by the ANH team 

Vitamins A, E, D, folic acid and niacin should be categorised as over-the-counter (OTC) medicines, whilst vitamin A should be banned altogether, according to a review of adverse events from Canada.

Three Canadian pediatricians, Rogovik, Vohra and Goldman, reviewed adverse effects, events and potential (drug) interactions of vitamins ‘in light of their current prevalence of use’, and their conclusion was published in The Annals of Pharmacotherapy.

View the abstract: ‘Safety Considerations and Potential Interactions of Vitamins: Should Vitamins Be Considered Drugs?’

Findings dismissed as ‘extremely biased’ by trade associations

 

NutraIngredients-USA have reported that the findings have been dismissed by both the Natural Products Association (NPA) and the Council for Responsible Nutrition (CRN).

"This article, though published in a peer-reviewed journal, is a pre-determined conclusion in search of evidence to support it,” said Andrew Shao, senior vice president, scientific and regulatory affairs, CRN. “The authors have clearly cherry-picked literature to support their position and did not assess the totality of evidence in order to develop their unbalanced recommendation.”

Daniel Fabricant, PhD, vice president for scientific and regulatory affairs at NPA told NutraIngredients-USA: “The authors need to understand that what they're asking isn’t data driven, there is an adverse events reporting (AER) system, and if any of these such theoretical issues they bring up were in-fact real, there would be a signal in the post-market surveillance system which the authors should recognize is the same for medical prescriptions, devices, and OTCs.

“Most importantly, they need to understand that the risk needs to be attributed to the riskier product, which all medical scientists, toxicologists, and so on worth their salt would agree is the pharmaceutical,” added Fabricant.

Simply no justification

 

The two US natural products industry trade associations have given a reasonable assessment of the Annals of Pharmacotherapy study. Let’s remember this was a desk-based study looking mainly at clinical trials from 1966 through to October 2009, so it didn’t involve any information not already known.

There simply is no justifiable reason for suggesting that vitamins A, E, D, folic acid and niacin should become over-the-counter medicines.

The empirical evidence doesn’t even suggest that these are the micronutrients, at normal usage rates, that cause the main problems. In fact, they save lives. Taking them out of multivitamin/mineral products causes additional problems, given that many vitamins—and minerals— work together synergistically.  The empirical evidence from poisons centers and government databases actually tells us that certain forms of iron supplement are far and away the most risky, particularly if they are kept within reach of children who then choose to down them.  This is not the case for so-called ‘gentle iron’, iron bisglycinate, the type of iron widely available in healthstores, but it is the case for the form of iron, iron sulphate, recommended by many pharmacists and medical doctors for the treatment of anaemia.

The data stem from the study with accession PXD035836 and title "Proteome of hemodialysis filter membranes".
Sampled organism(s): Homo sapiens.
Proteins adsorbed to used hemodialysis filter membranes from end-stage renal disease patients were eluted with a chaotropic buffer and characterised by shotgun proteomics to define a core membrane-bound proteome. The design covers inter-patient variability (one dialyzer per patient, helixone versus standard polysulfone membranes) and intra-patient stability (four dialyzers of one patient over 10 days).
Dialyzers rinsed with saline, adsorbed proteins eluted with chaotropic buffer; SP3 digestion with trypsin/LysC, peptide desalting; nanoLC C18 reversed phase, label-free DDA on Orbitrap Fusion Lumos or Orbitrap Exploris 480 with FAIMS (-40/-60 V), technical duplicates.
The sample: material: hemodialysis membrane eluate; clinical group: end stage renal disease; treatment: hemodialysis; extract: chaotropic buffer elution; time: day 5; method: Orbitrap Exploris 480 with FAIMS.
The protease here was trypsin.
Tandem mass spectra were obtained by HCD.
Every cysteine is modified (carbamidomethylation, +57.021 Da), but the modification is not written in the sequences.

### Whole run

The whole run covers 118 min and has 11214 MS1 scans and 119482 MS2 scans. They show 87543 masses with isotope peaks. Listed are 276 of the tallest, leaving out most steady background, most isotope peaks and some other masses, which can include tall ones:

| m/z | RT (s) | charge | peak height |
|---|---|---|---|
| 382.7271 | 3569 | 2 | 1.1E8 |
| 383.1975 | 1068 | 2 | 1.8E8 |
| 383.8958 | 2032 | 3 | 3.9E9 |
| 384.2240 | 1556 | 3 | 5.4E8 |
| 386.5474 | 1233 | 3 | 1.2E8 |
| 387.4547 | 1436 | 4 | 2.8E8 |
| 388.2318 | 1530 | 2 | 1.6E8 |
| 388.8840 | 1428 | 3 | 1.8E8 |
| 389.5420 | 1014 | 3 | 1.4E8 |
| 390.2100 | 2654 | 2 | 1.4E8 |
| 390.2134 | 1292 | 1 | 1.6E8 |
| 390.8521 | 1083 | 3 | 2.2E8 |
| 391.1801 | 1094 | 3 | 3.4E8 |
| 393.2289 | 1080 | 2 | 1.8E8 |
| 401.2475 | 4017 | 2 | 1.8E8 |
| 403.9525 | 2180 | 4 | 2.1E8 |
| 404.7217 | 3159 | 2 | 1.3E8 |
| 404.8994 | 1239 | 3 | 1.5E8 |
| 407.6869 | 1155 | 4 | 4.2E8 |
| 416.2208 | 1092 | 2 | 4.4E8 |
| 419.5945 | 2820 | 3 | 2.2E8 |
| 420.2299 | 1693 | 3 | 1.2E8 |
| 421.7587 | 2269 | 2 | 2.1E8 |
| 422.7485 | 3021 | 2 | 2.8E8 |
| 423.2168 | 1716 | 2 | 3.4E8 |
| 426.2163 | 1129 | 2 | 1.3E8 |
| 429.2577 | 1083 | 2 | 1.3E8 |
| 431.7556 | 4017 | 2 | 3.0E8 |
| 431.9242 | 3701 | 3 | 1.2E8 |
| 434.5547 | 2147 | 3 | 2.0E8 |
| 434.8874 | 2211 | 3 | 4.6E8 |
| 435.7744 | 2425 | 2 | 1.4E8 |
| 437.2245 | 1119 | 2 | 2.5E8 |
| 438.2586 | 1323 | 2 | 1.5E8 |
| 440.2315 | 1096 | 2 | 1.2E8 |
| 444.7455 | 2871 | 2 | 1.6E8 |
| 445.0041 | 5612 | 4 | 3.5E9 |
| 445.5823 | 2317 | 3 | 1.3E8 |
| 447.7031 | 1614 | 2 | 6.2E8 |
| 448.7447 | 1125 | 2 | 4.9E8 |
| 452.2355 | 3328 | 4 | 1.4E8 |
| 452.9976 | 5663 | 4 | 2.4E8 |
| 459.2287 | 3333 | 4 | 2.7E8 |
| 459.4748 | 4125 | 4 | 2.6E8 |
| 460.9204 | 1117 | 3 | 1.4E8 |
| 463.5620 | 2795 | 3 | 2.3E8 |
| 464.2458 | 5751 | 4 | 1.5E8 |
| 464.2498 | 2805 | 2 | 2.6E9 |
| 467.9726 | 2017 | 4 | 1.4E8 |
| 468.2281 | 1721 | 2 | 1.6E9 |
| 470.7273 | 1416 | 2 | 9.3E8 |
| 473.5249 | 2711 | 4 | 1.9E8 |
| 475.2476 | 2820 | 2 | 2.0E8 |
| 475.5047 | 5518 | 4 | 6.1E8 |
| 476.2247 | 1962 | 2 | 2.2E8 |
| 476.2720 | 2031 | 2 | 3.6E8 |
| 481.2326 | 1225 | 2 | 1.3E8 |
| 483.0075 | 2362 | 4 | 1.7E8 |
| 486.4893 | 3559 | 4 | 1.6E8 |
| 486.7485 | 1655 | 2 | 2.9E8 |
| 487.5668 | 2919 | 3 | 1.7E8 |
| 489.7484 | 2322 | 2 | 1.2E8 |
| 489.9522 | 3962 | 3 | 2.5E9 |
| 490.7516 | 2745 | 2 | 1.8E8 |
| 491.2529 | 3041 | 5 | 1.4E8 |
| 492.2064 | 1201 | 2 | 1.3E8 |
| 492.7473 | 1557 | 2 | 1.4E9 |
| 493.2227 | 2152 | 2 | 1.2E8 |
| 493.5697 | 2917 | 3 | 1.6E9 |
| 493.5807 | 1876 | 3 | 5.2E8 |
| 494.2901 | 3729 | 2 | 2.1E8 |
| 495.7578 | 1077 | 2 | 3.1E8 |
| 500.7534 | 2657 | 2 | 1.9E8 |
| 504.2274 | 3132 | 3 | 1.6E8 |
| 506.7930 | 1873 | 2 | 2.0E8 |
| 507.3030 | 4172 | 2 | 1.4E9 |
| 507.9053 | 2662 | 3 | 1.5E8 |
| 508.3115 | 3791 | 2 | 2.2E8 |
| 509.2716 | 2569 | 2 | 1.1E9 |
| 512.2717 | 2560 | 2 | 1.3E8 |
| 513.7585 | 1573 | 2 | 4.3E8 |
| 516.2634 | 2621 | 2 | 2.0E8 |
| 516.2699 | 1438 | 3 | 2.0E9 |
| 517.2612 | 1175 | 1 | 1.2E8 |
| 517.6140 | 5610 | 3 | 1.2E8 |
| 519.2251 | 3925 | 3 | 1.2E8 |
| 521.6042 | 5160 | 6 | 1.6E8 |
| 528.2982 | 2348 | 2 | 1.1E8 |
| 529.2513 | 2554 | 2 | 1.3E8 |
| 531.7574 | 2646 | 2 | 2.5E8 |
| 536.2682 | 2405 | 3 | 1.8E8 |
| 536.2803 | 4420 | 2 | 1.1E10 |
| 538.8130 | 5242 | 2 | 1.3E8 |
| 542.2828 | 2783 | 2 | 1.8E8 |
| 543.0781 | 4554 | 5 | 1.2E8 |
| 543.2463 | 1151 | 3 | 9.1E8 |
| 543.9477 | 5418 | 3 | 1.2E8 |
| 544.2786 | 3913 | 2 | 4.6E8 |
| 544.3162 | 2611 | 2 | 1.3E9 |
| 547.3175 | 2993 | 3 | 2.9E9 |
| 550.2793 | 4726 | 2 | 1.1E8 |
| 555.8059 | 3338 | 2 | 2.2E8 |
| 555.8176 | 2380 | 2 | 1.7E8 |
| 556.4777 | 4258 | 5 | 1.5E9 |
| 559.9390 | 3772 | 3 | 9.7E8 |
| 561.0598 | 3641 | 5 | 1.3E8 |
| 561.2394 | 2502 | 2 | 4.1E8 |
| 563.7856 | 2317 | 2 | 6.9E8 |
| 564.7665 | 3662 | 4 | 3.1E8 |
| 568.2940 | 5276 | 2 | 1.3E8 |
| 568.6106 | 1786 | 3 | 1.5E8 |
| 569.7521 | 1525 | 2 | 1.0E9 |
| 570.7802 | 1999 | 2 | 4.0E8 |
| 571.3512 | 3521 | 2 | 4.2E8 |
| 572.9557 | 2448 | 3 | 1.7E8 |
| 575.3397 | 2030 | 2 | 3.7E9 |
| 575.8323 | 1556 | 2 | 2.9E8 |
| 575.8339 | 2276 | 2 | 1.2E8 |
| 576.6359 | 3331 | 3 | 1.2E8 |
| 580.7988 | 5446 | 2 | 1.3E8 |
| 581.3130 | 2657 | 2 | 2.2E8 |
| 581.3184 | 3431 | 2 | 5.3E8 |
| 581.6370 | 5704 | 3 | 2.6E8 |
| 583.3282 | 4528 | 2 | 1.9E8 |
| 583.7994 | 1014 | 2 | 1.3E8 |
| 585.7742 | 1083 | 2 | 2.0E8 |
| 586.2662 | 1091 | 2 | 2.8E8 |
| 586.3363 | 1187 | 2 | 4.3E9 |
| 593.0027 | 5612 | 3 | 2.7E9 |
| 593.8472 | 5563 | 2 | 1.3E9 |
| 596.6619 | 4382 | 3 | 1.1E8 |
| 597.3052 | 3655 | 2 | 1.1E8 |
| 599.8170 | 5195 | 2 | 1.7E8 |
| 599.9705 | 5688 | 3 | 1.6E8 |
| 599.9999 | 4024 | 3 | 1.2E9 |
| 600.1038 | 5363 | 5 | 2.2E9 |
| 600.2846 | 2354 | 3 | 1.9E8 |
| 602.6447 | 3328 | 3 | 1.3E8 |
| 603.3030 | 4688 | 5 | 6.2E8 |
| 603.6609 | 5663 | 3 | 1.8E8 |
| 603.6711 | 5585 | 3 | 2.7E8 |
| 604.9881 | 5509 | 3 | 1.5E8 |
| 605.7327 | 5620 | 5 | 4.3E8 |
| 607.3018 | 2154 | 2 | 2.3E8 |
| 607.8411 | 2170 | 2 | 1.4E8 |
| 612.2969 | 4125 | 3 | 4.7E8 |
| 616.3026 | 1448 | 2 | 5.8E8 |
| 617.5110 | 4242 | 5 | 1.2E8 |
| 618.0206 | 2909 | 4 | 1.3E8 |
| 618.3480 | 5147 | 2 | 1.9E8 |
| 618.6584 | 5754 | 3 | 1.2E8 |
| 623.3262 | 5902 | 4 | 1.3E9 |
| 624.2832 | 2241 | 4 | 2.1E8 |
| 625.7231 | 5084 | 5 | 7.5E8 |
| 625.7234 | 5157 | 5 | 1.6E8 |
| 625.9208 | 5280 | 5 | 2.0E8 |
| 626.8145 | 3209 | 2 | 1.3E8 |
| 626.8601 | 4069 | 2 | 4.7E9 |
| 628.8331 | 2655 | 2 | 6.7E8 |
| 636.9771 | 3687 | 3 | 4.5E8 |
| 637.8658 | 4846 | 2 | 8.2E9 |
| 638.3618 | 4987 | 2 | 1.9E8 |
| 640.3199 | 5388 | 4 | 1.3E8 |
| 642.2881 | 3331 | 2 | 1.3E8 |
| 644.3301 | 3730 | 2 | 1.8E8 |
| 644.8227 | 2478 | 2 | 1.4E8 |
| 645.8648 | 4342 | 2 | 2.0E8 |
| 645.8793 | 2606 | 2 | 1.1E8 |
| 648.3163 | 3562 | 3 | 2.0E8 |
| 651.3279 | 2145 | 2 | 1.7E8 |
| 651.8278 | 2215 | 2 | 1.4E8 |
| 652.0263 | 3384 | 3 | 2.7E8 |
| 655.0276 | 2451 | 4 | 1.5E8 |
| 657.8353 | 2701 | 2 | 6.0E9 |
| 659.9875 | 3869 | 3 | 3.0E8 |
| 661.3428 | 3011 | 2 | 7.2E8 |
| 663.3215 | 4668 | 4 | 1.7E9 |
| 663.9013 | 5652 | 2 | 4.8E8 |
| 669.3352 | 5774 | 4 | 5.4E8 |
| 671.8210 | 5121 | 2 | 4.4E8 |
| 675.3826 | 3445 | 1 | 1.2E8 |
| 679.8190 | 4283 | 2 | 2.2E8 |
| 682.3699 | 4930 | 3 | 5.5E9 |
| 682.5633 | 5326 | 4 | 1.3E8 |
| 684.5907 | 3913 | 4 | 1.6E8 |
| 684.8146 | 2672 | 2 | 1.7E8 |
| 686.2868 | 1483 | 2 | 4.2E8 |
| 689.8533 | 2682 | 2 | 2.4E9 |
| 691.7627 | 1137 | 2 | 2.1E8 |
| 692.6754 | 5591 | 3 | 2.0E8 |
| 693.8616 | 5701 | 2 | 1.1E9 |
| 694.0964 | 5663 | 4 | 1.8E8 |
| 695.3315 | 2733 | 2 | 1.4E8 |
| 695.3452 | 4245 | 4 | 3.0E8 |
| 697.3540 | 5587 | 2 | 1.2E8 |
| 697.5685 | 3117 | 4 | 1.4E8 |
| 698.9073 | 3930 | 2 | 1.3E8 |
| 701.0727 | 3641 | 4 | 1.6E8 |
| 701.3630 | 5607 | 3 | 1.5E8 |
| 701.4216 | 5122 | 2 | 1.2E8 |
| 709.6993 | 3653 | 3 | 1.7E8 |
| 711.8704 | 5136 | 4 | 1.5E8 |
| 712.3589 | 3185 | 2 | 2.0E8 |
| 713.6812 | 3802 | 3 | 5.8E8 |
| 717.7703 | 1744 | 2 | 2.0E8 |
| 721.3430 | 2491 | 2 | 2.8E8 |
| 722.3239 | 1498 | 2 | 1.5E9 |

Pharmaceutical forms vs. natural forms of vitamins

 

When it comes to evaluating risk, again, where there are safety concerns over vitamins, these can be attributed clearly to the forms of vitamins favoured by pharmaceutical companies. In the spotlight here are synthetic vitamin E and synthetic folic acid, but risks are evident only with long-term use at very high doses. The solution? Don’t take these forms of vitamins at high dosages long term or, better still, use the natural forms of vitamin E and folate. Also, try to get as much of these vitamins from your diet as you can. 

The thing that seems to have escaped the ‘let’s-turn-vitamins–into-drugs’ lobby is that there are plenty of other items that are regarded as legitimate foods or food ingredients (i.e. are not being pushed in the direction of licensed drugs) that are also bad at high dosages with prolonged use. Sugar, salt, hydrogenated and transfats come to mind, as well as many chemical food additives. And what then about GM foods?

So you see where the problem really lies? Pharmaceutical forms of vitamins.

 

Interestingly, a study authored by scientists from the world’s second largest drug company, GSK, carried in the very same journal, the Annals of Pharmacotherapy, suggests that the use of melatonin, classified already as a drug throughout Europe, is both safe and efficacious for the treatment of insomnia in children! Who’s asleep now? 

The huge cost of ‘medicalising’ the natural products industry

 

The sub-text here is that there is an on-going drive to ‘medicalise’ the natural products industry. Wherever barriers are put in the way of smaller companies, such as forcing them into a drugs licensing regime, we will see key, innovative, smaller companies falling by the way. These companies simply can’t afford the cost of compliance.  It’s the same pattern we’ve already seen with the food industry: do you remember the local greengrocer on the high street? Most have disappeared in the western world, having been replaced by the food industry giants.

If we’re not careful, we’ll see a similar loss of the high street health store, and the invaluable service offered by their staff to members of the local community.

 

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